The objective of this study was to evaluate a reproductive health awareness program for the improvement of reproductive health for unmarried adolescents using a questionnaire assessing their knowledge, attitude, and behavior.

The findings indicated an increase in knowledge and behavior that showed a statistically significant difference between pre-test and post-test for both girls and boys. However, the attitude score did not show a statistically significant difference between pre-test and post-test.

Likewise, a randomized trial with a pre-test and post-test research design showed an increase in knowledge but no statistically significant difference in attitude between groups at pre-test and post-test, in their evaluation of an AIDS education program designed for young adults [22]. Another study conducted about abstinence-based small group pregnancy prevention showed no short-term differences between groups in attitude towards teenage pregnancy[23]. In addition, the study by Gallant and Maticka-Tydale found that knowledge and attitudes are easy to change, while changing behavior is challenging [16]. Similar results appeared in the systematic review by Paul-Ebohimhen et al., which reviewed 23 articles and reported that knowledge and attitude were most likely to change, while behavior changes were less likely to occur [24].

Therefore school-based programs were effective for knowledge improvement, but attitude may be difficult to change. This program seems to be more accessible to the students, using picture drama with apron material and small group discussion. This program is a feasible program for other areas in Tanzania.

Program evaluation

Gallant and Maticka-Tydale compared reproductive health education programs applying the following criteria: theory; school level; number of schools included; community involved or not; content, which includes targeted behavior and main activities; form, which includes in/after school and total exposure; and implementation, which includes instructors, instructor training, and monitoring [16].

The strengths of our research is that (1) we targeted young school adolescents aged 11 to 16, (2) we conducted the education program for 305 students which included both girls and boys, (3) we targeted abstinence and condoms, (4) we used materials that were easy to understand for young students. The weaknesses are: (1) The program was only 45 minutes, and students said that they wanted more time for discussion, (2) because the program evaluation was conducted immediately after the program, we cannot exclude the possibility of retention.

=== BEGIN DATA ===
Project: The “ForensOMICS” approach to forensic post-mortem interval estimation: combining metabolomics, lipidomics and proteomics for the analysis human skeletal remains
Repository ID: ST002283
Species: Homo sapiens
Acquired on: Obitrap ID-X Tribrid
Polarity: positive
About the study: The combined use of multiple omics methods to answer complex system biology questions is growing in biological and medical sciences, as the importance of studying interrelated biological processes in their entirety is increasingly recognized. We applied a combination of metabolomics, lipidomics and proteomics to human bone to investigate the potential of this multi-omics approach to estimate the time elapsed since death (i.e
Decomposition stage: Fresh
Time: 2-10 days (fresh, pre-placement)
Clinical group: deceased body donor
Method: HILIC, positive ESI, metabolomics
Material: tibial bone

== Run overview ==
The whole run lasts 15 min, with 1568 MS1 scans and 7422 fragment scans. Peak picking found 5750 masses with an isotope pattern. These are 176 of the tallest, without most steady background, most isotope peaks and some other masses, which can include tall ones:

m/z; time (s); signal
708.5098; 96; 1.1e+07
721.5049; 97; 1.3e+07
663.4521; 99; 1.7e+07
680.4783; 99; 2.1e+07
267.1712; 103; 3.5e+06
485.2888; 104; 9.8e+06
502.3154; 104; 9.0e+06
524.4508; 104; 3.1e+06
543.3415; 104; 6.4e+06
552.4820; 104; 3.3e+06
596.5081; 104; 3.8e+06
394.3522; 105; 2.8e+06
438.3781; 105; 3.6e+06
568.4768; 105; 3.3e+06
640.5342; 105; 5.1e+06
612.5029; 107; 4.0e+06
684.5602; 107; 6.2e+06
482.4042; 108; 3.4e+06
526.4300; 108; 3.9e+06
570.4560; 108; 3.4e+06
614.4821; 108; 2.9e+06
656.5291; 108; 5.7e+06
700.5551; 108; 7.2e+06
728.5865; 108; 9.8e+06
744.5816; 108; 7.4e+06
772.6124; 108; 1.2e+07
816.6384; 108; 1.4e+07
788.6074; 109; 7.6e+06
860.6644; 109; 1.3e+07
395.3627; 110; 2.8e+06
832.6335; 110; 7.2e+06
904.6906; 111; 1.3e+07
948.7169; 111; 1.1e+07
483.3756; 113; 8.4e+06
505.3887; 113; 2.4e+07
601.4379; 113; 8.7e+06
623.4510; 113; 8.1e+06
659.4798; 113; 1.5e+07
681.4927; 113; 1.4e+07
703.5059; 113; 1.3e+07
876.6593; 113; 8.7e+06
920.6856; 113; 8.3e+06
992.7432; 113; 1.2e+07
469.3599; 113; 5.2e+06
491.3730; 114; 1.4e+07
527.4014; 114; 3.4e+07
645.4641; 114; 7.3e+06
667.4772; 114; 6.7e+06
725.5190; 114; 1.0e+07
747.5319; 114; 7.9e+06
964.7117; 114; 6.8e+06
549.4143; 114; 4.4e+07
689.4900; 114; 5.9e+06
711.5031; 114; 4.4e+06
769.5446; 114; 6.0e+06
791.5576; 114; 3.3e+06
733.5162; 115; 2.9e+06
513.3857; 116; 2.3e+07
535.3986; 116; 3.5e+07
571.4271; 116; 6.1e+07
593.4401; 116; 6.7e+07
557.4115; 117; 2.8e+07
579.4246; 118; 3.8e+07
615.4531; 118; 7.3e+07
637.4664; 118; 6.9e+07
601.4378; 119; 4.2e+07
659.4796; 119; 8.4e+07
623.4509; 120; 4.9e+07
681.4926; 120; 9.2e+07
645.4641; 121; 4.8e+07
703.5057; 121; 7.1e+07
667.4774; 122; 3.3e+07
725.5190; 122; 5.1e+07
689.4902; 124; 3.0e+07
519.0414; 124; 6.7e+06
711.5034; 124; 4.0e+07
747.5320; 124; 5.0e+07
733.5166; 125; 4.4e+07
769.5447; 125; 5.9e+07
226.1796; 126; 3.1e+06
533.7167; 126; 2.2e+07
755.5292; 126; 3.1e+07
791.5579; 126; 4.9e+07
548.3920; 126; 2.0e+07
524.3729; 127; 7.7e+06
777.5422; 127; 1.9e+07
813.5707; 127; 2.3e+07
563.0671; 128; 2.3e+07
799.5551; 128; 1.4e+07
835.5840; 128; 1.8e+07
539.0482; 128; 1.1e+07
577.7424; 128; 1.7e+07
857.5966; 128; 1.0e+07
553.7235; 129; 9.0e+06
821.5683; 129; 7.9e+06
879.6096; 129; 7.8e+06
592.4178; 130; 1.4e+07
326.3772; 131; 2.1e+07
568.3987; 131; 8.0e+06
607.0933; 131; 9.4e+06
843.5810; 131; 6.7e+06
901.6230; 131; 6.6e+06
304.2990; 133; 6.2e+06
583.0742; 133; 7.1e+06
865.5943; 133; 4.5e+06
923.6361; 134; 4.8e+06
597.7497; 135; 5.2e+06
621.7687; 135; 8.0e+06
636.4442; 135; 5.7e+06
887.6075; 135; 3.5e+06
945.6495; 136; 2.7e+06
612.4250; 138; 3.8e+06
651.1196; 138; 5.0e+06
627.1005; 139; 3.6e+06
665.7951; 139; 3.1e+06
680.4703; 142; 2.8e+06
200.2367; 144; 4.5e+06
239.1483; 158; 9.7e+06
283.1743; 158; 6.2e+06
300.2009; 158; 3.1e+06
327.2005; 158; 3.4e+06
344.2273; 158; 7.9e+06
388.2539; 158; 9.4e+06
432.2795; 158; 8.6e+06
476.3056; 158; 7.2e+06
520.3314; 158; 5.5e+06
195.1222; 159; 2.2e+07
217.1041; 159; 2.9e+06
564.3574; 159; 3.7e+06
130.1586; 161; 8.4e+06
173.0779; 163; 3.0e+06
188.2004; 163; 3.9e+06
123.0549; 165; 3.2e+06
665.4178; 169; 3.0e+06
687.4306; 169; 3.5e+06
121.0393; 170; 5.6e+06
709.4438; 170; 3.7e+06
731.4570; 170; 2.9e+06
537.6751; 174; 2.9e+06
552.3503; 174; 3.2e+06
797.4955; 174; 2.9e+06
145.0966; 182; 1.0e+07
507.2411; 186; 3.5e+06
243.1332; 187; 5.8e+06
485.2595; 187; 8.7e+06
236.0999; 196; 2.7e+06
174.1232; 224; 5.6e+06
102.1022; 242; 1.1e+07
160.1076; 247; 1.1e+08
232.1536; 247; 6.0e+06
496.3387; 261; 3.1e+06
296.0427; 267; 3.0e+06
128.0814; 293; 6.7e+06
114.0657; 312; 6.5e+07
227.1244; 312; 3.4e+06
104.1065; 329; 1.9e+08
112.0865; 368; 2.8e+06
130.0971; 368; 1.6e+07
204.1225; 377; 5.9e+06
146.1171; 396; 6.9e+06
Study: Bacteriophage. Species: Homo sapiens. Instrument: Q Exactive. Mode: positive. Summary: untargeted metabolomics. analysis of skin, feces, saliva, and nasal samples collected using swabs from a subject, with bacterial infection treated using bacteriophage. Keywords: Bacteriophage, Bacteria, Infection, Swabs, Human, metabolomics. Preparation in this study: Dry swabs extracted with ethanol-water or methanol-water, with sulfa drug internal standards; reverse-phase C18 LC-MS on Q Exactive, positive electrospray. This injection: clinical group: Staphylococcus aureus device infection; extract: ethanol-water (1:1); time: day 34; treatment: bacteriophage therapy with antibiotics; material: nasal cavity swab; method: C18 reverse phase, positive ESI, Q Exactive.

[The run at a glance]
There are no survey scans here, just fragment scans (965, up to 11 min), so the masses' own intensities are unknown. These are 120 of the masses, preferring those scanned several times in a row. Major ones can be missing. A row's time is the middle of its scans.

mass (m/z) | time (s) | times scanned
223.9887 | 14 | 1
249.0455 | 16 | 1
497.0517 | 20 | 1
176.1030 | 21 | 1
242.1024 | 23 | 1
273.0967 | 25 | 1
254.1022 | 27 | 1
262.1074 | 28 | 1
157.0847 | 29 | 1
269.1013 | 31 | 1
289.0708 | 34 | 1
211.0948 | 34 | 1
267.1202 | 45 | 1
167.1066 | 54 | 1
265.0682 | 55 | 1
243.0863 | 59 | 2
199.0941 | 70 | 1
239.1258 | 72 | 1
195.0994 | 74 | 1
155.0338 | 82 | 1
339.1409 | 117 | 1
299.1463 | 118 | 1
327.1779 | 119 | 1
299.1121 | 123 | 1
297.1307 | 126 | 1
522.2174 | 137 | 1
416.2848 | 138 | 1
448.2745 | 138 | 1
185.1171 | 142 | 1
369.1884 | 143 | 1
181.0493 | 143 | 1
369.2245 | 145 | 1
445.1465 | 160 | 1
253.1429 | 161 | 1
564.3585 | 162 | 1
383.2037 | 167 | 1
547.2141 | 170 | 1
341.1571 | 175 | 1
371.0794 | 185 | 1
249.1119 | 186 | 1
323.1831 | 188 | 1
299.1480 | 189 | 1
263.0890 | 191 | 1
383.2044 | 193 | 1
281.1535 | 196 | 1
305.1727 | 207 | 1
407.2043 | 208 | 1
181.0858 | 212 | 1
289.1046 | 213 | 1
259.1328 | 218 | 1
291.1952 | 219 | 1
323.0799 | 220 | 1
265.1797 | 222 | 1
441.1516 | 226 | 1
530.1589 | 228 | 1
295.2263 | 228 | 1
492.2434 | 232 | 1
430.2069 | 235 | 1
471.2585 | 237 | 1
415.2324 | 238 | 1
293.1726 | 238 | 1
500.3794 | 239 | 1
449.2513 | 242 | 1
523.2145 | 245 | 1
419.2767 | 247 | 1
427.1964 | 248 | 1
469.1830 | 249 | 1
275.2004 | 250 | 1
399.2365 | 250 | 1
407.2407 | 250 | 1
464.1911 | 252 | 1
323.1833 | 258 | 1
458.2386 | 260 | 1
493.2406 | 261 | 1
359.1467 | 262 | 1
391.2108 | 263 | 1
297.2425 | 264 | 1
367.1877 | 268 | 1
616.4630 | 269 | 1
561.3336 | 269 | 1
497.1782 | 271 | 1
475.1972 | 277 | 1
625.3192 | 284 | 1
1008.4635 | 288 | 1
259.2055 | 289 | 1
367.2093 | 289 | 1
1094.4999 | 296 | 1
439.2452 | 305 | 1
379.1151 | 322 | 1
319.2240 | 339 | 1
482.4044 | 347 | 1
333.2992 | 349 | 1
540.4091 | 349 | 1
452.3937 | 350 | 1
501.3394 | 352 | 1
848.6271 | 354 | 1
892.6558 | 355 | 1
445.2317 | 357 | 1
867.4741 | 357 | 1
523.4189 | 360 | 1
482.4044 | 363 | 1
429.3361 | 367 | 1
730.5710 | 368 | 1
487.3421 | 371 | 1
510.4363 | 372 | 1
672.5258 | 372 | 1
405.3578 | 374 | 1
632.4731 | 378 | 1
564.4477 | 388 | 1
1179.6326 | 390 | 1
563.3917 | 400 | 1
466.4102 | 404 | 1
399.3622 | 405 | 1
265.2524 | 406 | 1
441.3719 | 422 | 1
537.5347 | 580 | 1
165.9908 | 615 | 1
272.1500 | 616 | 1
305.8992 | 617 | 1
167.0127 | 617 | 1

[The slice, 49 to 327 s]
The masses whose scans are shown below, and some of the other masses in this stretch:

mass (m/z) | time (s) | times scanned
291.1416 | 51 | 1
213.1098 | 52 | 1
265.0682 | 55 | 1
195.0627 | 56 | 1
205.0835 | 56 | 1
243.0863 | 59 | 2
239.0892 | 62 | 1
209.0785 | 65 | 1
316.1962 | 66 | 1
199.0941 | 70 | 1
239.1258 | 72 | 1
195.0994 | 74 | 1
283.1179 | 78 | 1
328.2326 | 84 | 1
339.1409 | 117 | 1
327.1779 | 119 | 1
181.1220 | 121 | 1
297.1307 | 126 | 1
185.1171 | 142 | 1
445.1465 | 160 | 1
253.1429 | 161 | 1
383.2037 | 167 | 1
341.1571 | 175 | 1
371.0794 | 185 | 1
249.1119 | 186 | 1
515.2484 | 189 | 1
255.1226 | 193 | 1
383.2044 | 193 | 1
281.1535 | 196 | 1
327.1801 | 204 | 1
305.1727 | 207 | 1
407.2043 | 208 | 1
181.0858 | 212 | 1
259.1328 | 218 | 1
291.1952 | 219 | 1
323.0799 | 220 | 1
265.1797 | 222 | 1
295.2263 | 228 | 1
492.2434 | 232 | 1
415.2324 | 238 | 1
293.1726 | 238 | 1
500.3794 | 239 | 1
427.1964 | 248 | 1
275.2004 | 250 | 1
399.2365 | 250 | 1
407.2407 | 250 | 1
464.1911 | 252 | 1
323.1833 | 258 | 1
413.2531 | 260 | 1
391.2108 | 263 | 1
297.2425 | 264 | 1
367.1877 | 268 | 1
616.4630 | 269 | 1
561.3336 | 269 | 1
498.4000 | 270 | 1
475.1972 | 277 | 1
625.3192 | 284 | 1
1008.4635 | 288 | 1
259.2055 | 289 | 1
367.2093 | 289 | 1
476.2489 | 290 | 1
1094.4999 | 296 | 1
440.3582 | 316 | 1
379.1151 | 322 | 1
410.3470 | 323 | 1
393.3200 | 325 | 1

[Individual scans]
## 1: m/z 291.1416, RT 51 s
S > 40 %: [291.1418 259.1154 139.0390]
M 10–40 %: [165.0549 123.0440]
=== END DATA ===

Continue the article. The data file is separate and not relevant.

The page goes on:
Communication with parents

The results showed that the adolescent girls who communicate more with their parents had significantly higher knowledge and attitude about reproductive health than those who did not communicate. Yet another report of parents considered sexual communication difficult and embarrassing [25]. Additionally, parents attempted to communicate with their children, although it was difficult when there was lack of knowledge [26]. Wamoyi et al. explored parent-child communication about sexual and reproductive health in families through participant observation, in-depth interviews, and focus group discussions in rural Tanzania [26]. They reported that communication about HIV/AIDS and sexually transmitted infections were commonly discussed in families. In addition, the feeling of parent-child closeness was very important in determining the parent-child relationship and communication about sexual and reproductive health. Among adolescents, ages 13 to 17 had no communication with their parents about sexual topics before they started to engage in sexual intercourse [27]. From the results of this study and others, we found that if there is sufficient communication about daily life and sexual topics between parents and adolescents the teenagers may be able to change their attitudes.